9:    final EditText destination = (EditText) findViewById(R.id.destination);
10:   go.setOnClickListener(new OnClickListener() {
11:     @Override
12:     public void onClick(View v) {
13:       String url = destination.getText().toString();
14:       final Intent intent = new Intent(Intent.ACTION_VIEW, Uri.parse(url));
15:       anymoteSender.sendUrl (intent.toUri(Intent.URI_INTENT_SCHEME));
16:     }
17:   });
18:   handler = new Handler();
19:   Intent intent = new Intent(ExampleOneActivity.this, AnymoteClientService.class);
20:   bindService(intent, mConnection, Context.BIND_AUTO_CREATE);
21: }

Lines 19 and 20 in Listing 23.2 show the binding of the AnymoteClientService to the Activity.

Lines 5 to 9 define the UI components. A ProgressBar is shown while pairing occurs. An EditText and Button are defined. A URL can be entered into the EditText. The Go Button initiates the action of displaying the URL on the TV. Figure 23.1 showed what these look like on the remote.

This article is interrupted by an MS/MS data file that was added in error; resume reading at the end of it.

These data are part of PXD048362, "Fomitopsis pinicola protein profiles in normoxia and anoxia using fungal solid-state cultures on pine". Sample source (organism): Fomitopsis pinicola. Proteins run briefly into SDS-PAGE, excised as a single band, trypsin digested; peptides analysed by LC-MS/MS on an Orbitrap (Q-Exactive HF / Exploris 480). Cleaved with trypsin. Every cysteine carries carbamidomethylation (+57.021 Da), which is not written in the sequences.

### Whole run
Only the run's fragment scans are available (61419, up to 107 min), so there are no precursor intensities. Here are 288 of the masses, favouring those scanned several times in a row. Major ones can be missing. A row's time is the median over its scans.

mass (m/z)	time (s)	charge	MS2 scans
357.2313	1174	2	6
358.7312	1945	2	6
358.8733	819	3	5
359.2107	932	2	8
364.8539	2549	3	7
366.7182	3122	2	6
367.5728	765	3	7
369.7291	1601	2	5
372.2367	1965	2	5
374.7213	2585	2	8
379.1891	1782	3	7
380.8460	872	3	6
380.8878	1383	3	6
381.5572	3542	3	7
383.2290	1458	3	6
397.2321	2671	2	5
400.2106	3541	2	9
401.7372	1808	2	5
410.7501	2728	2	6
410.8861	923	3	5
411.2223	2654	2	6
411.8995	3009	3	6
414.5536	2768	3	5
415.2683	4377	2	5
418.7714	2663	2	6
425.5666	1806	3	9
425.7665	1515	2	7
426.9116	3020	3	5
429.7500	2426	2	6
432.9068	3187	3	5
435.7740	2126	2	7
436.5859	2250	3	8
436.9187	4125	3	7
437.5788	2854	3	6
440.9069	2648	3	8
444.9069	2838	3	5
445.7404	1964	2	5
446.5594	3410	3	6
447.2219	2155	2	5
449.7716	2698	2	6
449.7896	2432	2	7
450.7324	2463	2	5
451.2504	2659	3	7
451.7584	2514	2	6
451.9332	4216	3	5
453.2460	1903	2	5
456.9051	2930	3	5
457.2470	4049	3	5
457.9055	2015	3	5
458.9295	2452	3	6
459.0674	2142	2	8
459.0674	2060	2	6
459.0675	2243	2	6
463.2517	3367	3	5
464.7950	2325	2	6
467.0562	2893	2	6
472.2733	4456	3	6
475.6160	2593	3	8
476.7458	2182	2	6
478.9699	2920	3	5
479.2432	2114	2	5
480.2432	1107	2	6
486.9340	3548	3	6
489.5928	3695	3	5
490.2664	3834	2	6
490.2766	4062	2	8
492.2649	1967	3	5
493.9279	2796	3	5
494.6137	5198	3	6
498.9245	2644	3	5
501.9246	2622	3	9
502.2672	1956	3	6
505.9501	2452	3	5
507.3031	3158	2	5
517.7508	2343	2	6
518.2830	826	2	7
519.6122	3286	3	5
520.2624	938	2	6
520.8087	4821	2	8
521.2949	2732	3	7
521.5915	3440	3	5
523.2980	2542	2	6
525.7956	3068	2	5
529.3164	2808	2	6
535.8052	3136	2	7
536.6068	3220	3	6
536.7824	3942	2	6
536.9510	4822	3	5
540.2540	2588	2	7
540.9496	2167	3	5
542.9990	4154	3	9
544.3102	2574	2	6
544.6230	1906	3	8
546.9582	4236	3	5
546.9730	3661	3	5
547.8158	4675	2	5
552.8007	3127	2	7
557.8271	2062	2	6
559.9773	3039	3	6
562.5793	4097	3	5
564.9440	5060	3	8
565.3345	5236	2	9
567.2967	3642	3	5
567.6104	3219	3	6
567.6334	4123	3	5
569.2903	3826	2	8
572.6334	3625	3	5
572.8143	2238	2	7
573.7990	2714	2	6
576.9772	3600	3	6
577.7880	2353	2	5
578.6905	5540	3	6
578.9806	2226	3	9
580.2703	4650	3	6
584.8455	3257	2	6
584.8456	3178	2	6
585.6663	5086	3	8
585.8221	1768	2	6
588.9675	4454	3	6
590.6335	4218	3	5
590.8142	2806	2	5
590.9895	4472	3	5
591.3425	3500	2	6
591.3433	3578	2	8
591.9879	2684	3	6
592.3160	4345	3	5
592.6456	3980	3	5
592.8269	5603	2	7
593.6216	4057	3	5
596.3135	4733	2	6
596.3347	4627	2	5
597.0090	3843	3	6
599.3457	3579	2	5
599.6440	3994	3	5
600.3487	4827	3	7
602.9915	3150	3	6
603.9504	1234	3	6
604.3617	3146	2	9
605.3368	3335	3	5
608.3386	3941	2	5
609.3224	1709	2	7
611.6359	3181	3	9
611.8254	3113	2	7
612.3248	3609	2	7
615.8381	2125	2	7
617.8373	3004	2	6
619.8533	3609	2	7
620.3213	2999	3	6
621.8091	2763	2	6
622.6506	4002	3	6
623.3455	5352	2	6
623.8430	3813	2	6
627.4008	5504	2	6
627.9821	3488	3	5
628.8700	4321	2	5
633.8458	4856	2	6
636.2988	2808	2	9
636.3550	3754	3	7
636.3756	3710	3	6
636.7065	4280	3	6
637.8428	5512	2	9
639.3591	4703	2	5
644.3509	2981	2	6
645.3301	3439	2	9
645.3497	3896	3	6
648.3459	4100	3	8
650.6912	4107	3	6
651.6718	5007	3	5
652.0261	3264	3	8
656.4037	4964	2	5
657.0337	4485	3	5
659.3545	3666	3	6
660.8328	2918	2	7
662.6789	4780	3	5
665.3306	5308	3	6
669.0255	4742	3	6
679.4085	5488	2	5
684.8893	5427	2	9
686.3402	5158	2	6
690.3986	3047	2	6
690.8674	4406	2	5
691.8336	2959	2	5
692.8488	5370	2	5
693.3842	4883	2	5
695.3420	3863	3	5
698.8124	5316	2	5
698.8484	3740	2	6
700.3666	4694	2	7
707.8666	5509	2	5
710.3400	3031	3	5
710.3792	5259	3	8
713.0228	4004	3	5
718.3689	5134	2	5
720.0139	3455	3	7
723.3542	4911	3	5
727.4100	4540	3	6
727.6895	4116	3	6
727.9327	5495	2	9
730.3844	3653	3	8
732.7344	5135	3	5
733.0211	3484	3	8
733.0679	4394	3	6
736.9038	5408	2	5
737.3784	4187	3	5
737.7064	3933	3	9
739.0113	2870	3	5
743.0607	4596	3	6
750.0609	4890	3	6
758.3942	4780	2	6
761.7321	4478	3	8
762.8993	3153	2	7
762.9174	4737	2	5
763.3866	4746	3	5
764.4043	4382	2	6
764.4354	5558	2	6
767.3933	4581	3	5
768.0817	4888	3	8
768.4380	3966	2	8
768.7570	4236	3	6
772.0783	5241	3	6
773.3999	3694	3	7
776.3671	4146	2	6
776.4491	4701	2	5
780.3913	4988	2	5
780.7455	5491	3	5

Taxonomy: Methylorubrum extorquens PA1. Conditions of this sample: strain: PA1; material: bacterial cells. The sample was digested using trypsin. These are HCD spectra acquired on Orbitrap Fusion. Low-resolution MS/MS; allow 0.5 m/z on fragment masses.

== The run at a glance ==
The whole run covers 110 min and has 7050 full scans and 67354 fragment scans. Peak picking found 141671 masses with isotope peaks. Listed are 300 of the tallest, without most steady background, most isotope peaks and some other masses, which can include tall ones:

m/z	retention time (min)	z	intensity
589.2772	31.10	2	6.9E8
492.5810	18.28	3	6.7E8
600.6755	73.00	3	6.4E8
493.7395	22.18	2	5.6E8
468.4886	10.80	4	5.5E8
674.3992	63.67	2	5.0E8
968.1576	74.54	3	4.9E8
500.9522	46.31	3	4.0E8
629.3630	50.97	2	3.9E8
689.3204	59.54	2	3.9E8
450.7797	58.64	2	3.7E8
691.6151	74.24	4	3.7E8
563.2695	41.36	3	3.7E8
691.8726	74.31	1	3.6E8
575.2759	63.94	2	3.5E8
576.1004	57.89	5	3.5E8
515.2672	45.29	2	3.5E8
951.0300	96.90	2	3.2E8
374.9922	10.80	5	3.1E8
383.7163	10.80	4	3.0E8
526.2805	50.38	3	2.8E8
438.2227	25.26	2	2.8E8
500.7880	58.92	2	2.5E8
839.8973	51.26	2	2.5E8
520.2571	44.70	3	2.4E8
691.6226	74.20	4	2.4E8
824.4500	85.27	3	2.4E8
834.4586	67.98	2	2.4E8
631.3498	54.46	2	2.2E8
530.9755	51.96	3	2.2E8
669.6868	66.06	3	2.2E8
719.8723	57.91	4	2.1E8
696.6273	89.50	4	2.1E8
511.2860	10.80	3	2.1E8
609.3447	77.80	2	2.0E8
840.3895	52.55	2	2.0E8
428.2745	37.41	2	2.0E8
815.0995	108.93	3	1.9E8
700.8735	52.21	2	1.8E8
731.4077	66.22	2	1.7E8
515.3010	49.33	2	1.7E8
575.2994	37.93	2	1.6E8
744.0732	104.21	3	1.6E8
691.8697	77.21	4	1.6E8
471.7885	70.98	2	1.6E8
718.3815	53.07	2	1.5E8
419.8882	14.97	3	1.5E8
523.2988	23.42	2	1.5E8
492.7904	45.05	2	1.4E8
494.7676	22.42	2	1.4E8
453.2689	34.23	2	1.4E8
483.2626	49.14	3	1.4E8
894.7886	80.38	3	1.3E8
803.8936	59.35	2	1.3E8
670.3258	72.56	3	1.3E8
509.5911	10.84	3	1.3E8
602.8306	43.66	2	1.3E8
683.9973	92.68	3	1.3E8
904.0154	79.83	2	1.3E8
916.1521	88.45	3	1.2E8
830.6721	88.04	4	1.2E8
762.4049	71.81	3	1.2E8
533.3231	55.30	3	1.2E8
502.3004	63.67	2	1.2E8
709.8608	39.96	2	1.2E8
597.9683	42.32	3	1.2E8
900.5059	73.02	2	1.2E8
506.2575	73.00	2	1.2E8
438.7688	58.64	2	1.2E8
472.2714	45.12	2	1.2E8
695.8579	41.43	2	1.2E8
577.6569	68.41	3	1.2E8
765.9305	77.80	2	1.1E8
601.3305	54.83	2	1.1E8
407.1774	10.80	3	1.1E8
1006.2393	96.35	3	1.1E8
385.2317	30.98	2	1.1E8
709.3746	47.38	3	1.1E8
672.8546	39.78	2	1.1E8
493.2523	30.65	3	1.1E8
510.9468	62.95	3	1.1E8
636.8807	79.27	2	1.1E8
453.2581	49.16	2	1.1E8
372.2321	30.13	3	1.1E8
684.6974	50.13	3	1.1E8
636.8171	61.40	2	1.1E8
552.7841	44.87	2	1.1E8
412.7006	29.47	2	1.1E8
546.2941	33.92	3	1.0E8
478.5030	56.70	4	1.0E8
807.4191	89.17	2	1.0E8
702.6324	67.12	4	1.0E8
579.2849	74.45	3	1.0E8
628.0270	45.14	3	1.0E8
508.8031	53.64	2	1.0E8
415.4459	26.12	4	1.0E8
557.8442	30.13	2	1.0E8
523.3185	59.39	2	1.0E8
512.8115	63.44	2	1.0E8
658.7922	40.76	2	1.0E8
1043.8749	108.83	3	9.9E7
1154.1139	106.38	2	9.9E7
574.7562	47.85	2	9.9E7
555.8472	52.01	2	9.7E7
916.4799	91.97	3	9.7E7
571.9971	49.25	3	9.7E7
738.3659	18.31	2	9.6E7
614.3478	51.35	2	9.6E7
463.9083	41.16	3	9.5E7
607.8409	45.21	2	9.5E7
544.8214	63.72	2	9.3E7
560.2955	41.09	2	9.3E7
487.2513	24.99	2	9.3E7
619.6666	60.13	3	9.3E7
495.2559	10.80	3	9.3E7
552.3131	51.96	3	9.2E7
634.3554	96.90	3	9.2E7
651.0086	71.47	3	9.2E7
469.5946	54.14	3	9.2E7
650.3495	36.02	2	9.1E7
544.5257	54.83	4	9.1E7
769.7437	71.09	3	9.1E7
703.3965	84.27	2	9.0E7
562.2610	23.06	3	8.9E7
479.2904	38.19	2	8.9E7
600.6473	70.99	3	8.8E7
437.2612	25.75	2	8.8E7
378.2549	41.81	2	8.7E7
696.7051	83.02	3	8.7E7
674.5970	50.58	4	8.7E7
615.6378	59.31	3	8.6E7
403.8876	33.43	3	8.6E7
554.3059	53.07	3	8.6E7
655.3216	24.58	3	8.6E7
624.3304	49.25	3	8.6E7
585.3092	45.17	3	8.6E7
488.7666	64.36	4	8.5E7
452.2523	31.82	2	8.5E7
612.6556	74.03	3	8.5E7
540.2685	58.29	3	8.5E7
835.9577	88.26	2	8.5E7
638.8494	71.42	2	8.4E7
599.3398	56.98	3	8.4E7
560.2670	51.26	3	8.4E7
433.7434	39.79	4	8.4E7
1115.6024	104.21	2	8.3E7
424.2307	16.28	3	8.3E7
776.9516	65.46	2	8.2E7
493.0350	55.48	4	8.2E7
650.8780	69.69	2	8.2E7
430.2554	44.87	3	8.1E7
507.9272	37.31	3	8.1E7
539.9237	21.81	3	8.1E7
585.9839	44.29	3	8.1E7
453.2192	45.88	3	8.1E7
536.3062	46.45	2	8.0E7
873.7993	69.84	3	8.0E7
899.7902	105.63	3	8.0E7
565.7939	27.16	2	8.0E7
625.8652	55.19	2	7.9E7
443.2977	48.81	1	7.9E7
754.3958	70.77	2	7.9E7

Lines 10 to 17 define the action that occurs when the Button is pressed. The value in the EditText field is read in line 13. In line 14, that value is used to create an Intent. Line 15 sends the Intent to the Google TV using the anymoteSender. The TV will launch the Chrome browser and display the page associated with the URL.

The work of the app is done in the onCreate method, but the setup of the AnymoteService and library is required to make it happen. Finally, the three methods required for the ClientListener must be implemented. Those are the onConnected, onDisconnected, and onConnectionFailed methods. They are shown in Listing 23.3. Because the Activity implements ClientListener, we can say that it is a ClientListener.